The pressure for a decent pay rise for more than a million workers in the NHS rose this week as Unison, the biggest health service union, announced it would ballot its members for action unless the government improved its paltry 2.5 percent pay offer.
The union’s national officer for health Mike Jackson said his members “simply can’t afford to accept the offer on the table as it stands”.
Unison’s health executive announced that its ballot would start on 3 September unless the pay offer is improved before the end of this month.
This means that there could be industrial action at the beginning of October – days before a planned national demonstration in defence of the NHS which the union expects to take place in London on 13 October.
The Amicus section of Unite and some of the smaller unions have accepted the 2.5 percent offer, but are angry at the staging of the award in two phases in England.
But other health unions – including the T&G section of Unite, and the GMB – have rejected the offer completely and plan to ballot their members.
It is unclear whether the planned ballots will ask members if they are prepared to take action that includes strikes.
Nevertheless, any form of industrial action taken by such large numbers of health workers will be political dynamite under Gordon Brown’s government.
And it could coincide with action by others – including local government workers.
Unison activists are reporting that the mood for action over pay is helping to build the unions that are prepared to take action.
Andy McConnell, a Unison shop steward at the Aberdeen Royal Infirmary, told Socialist Worker that many nurses and radiographers who are members of “professional” unions are applying to join Unison because they are expecting it to take action.
It is important that health trade unionists move quickly to capitalise on that feeling.
The run up to the ballot period will be during the summer holiday period. But the month of August can be used to hold meetings and rallies over pay, that involve other public sector workers fighting over pay.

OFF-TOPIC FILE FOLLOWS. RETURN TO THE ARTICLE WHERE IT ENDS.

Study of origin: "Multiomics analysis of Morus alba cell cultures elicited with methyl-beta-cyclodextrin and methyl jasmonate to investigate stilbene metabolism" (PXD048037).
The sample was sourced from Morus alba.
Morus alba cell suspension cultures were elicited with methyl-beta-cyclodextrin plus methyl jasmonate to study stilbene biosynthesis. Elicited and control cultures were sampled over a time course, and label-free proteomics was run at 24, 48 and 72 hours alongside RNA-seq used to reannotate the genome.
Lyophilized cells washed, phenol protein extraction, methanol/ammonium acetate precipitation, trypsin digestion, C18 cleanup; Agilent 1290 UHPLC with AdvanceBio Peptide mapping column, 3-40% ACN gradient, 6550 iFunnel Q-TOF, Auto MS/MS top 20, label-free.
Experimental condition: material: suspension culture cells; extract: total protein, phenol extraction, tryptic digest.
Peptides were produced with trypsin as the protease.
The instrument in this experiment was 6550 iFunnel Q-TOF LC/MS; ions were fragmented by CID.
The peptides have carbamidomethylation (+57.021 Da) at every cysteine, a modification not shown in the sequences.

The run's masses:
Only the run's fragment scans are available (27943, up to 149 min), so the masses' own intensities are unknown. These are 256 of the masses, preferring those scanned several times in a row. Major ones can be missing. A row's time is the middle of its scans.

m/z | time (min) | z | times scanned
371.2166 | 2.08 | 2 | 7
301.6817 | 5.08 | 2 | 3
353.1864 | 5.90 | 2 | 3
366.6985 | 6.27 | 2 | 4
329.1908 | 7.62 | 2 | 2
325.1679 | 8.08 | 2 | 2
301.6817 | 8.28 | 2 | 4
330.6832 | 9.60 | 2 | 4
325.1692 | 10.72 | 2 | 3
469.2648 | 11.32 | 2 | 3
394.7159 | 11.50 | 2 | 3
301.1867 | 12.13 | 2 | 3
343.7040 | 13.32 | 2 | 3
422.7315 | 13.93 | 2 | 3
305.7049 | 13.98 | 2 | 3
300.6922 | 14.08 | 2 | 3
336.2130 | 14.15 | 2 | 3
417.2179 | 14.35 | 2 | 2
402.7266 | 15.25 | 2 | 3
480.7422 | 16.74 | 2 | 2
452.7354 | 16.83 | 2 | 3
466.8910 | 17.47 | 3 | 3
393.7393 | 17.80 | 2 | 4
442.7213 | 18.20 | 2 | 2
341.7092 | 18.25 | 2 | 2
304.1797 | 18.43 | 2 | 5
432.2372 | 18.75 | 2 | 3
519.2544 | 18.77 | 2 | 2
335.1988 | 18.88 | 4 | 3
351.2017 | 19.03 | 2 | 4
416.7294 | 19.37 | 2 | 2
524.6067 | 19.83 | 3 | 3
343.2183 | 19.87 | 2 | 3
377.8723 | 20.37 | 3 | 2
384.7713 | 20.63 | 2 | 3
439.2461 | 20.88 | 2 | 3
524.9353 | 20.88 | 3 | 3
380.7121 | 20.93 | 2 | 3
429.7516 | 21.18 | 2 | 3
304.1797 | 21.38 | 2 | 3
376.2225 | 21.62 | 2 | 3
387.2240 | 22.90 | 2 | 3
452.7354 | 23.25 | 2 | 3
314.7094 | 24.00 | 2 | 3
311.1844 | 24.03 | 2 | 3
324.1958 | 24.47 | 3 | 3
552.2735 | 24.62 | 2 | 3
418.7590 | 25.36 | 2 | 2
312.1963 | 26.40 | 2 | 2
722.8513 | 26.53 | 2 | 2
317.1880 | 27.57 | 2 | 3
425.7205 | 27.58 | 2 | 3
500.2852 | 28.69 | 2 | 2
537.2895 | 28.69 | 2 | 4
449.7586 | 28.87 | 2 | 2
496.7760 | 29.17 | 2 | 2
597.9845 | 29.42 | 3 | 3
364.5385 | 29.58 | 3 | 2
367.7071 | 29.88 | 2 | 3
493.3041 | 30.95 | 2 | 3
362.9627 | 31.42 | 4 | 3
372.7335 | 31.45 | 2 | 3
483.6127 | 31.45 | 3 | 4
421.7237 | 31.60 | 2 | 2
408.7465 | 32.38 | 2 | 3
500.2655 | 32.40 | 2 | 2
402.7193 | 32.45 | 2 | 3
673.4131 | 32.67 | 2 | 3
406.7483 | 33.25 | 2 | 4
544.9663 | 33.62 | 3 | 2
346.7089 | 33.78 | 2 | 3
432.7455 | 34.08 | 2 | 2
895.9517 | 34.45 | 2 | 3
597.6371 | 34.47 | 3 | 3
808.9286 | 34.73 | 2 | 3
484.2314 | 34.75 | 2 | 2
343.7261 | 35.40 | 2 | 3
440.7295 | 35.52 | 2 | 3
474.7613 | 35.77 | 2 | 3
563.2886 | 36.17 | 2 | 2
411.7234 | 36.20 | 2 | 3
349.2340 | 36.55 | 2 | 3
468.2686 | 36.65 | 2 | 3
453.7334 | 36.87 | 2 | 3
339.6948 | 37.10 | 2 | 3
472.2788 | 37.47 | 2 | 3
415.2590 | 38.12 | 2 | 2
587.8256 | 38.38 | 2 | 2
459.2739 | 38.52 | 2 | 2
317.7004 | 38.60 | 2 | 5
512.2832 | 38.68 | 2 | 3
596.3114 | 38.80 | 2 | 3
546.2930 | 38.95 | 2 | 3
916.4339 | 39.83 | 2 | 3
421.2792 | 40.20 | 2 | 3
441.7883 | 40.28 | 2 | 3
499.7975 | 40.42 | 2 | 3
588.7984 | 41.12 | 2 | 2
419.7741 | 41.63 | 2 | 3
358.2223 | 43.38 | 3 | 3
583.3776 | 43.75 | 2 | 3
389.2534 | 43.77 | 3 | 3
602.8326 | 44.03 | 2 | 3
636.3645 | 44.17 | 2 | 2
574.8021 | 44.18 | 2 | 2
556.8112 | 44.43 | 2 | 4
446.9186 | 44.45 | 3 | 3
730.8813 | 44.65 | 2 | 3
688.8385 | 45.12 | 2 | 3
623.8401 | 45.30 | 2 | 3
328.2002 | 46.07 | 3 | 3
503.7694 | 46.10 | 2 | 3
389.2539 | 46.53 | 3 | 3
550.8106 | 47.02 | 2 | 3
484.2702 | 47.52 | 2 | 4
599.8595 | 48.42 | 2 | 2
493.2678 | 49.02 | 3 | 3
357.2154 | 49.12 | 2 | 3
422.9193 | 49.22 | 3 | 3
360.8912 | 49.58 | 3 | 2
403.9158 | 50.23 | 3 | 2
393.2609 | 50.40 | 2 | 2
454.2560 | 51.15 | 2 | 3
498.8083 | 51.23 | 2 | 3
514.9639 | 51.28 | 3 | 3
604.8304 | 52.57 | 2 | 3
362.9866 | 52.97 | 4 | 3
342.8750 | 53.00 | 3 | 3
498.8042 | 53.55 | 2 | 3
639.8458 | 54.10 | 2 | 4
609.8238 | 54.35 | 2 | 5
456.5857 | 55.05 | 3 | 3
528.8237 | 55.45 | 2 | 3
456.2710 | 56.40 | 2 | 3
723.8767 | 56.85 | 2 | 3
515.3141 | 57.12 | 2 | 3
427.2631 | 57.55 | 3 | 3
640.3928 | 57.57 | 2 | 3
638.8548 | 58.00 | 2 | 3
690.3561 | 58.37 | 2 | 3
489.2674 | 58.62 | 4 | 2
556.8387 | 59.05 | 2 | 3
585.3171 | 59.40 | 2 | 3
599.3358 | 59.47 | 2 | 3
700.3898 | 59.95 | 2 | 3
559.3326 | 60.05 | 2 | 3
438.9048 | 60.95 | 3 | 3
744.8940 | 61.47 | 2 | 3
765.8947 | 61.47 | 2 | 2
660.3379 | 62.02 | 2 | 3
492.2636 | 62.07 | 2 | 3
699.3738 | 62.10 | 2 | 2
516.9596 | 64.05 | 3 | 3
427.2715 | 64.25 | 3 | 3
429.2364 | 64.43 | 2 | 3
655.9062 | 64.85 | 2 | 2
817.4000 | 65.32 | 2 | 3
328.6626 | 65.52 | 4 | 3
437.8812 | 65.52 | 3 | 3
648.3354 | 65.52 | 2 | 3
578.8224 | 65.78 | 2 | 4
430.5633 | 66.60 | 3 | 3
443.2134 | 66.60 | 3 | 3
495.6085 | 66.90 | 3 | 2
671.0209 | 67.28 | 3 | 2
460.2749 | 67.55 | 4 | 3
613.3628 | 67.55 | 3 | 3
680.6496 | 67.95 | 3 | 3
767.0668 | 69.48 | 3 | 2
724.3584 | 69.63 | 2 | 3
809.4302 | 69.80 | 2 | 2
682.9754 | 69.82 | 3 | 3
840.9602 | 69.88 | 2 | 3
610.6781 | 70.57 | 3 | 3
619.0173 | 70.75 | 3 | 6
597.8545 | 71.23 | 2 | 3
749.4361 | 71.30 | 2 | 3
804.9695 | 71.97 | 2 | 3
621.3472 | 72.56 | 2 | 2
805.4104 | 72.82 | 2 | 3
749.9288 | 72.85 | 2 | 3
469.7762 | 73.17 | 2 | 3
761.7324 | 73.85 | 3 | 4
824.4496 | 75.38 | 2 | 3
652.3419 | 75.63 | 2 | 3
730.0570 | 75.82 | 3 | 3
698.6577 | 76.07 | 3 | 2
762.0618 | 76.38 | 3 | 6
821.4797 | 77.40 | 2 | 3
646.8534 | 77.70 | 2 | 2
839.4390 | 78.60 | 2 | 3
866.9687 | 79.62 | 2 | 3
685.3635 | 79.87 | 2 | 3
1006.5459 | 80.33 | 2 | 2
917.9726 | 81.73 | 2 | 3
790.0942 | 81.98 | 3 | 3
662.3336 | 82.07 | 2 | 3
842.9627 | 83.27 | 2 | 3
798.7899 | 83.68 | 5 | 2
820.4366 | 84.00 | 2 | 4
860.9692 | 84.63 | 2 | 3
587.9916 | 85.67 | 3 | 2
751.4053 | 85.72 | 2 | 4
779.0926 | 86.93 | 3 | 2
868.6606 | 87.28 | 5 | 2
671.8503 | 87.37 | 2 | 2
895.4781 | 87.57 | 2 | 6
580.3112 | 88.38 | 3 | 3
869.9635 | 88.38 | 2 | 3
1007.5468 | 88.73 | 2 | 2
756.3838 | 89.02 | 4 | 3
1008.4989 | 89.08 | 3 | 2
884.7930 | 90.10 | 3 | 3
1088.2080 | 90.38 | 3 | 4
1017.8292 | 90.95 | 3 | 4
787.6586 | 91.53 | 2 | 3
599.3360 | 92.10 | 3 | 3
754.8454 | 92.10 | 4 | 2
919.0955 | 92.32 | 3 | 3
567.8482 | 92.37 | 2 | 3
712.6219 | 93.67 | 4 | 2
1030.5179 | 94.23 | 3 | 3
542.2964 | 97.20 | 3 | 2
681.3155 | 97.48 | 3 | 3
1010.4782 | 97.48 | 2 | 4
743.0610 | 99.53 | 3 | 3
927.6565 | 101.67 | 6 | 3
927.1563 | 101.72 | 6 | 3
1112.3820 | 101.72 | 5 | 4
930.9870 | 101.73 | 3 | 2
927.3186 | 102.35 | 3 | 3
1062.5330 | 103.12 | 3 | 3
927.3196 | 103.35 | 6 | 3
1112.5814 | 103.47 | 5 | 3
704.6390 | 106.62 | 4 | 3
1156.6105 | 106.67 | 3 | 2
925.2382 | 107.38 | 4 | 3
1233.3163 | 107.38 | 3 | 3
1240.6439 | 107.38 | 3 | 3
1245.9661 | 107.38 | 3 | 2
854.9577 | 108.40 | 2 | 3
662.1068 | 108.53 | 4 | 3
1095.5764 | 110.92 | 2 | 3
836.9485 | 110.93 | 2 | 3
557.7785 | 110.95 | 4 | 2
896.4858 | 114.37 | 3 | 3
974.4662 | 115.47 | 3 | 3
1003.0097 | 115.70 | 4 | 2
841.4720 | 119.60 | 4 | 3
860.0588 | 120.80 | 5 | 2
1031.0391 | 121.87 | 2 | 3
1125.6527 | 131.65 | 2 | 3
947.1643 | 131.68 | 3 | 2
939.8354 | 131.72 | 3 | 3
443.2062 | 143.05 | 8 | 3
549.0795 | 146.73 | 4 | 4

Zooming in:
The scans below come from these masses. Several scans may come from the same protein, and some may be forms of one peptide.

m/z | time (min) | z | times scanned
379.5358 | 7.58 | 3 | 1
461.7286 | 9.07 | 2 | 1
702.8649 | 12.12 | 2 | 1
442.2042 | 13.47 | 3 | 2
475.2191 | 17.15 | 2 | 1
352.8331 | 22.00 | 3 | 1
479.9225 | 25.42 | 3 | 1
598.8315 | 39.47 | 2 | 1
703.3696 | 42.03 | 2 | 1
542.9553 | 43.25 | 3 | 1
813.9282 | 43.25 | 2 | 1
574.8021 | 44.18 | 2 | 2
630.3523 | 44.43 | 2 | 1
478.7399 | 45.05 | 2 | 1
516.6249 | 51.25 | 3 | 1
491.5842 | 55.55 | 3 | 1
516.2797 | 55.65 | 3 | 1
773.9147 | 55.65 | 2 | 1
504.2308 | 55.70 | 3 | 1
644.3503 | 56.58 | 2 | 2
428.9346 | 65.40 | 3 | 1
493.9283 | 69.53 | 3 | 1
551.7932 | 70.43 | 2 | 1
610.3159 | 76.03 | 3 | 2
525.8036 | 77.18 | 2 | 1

Health workers in Scotland are angry that the 2.5 percent pay offer is going to be implemented by Scottish health secretary Nicola Sturgeon without further consultation with the unions.
Unison’s Scottish health committee has agreed that its members in the NHS will be balloted for industrial action over pay, alongside those in the rest of Britain.
Threat to sack medical secretaries at Epsom and St Helier
Activists have revealed this week that the Epsom and St Helier NHS Trust in south west London is planning to axe half of its medical secretaries.
These job losses are part of a cuts package aimed at clawing back a massive £41 million deficit.
The campaign group London Health Emergency believes that the work the secretaries do will be outsourced to companies in India – a policy that the Unison union opposes on the grounds of patient safety.
The trust has drafted in management consultants KPMG at huge expense. The consultants recommend slashing jobs in order to save money.
Chase Farm Hospital
Campaigners in north London are blaming the failure of the Chase Farm hospital to follow hygiene rules designed to prevent the MRSA “superbug” on mismanagement and the cash crisis in the NHS.
Barnet and Chase Farm hospitals trust is facing a £12 million deficit this year – and there are plans to close all or part of the Chase Farm hospital due to lack of cash.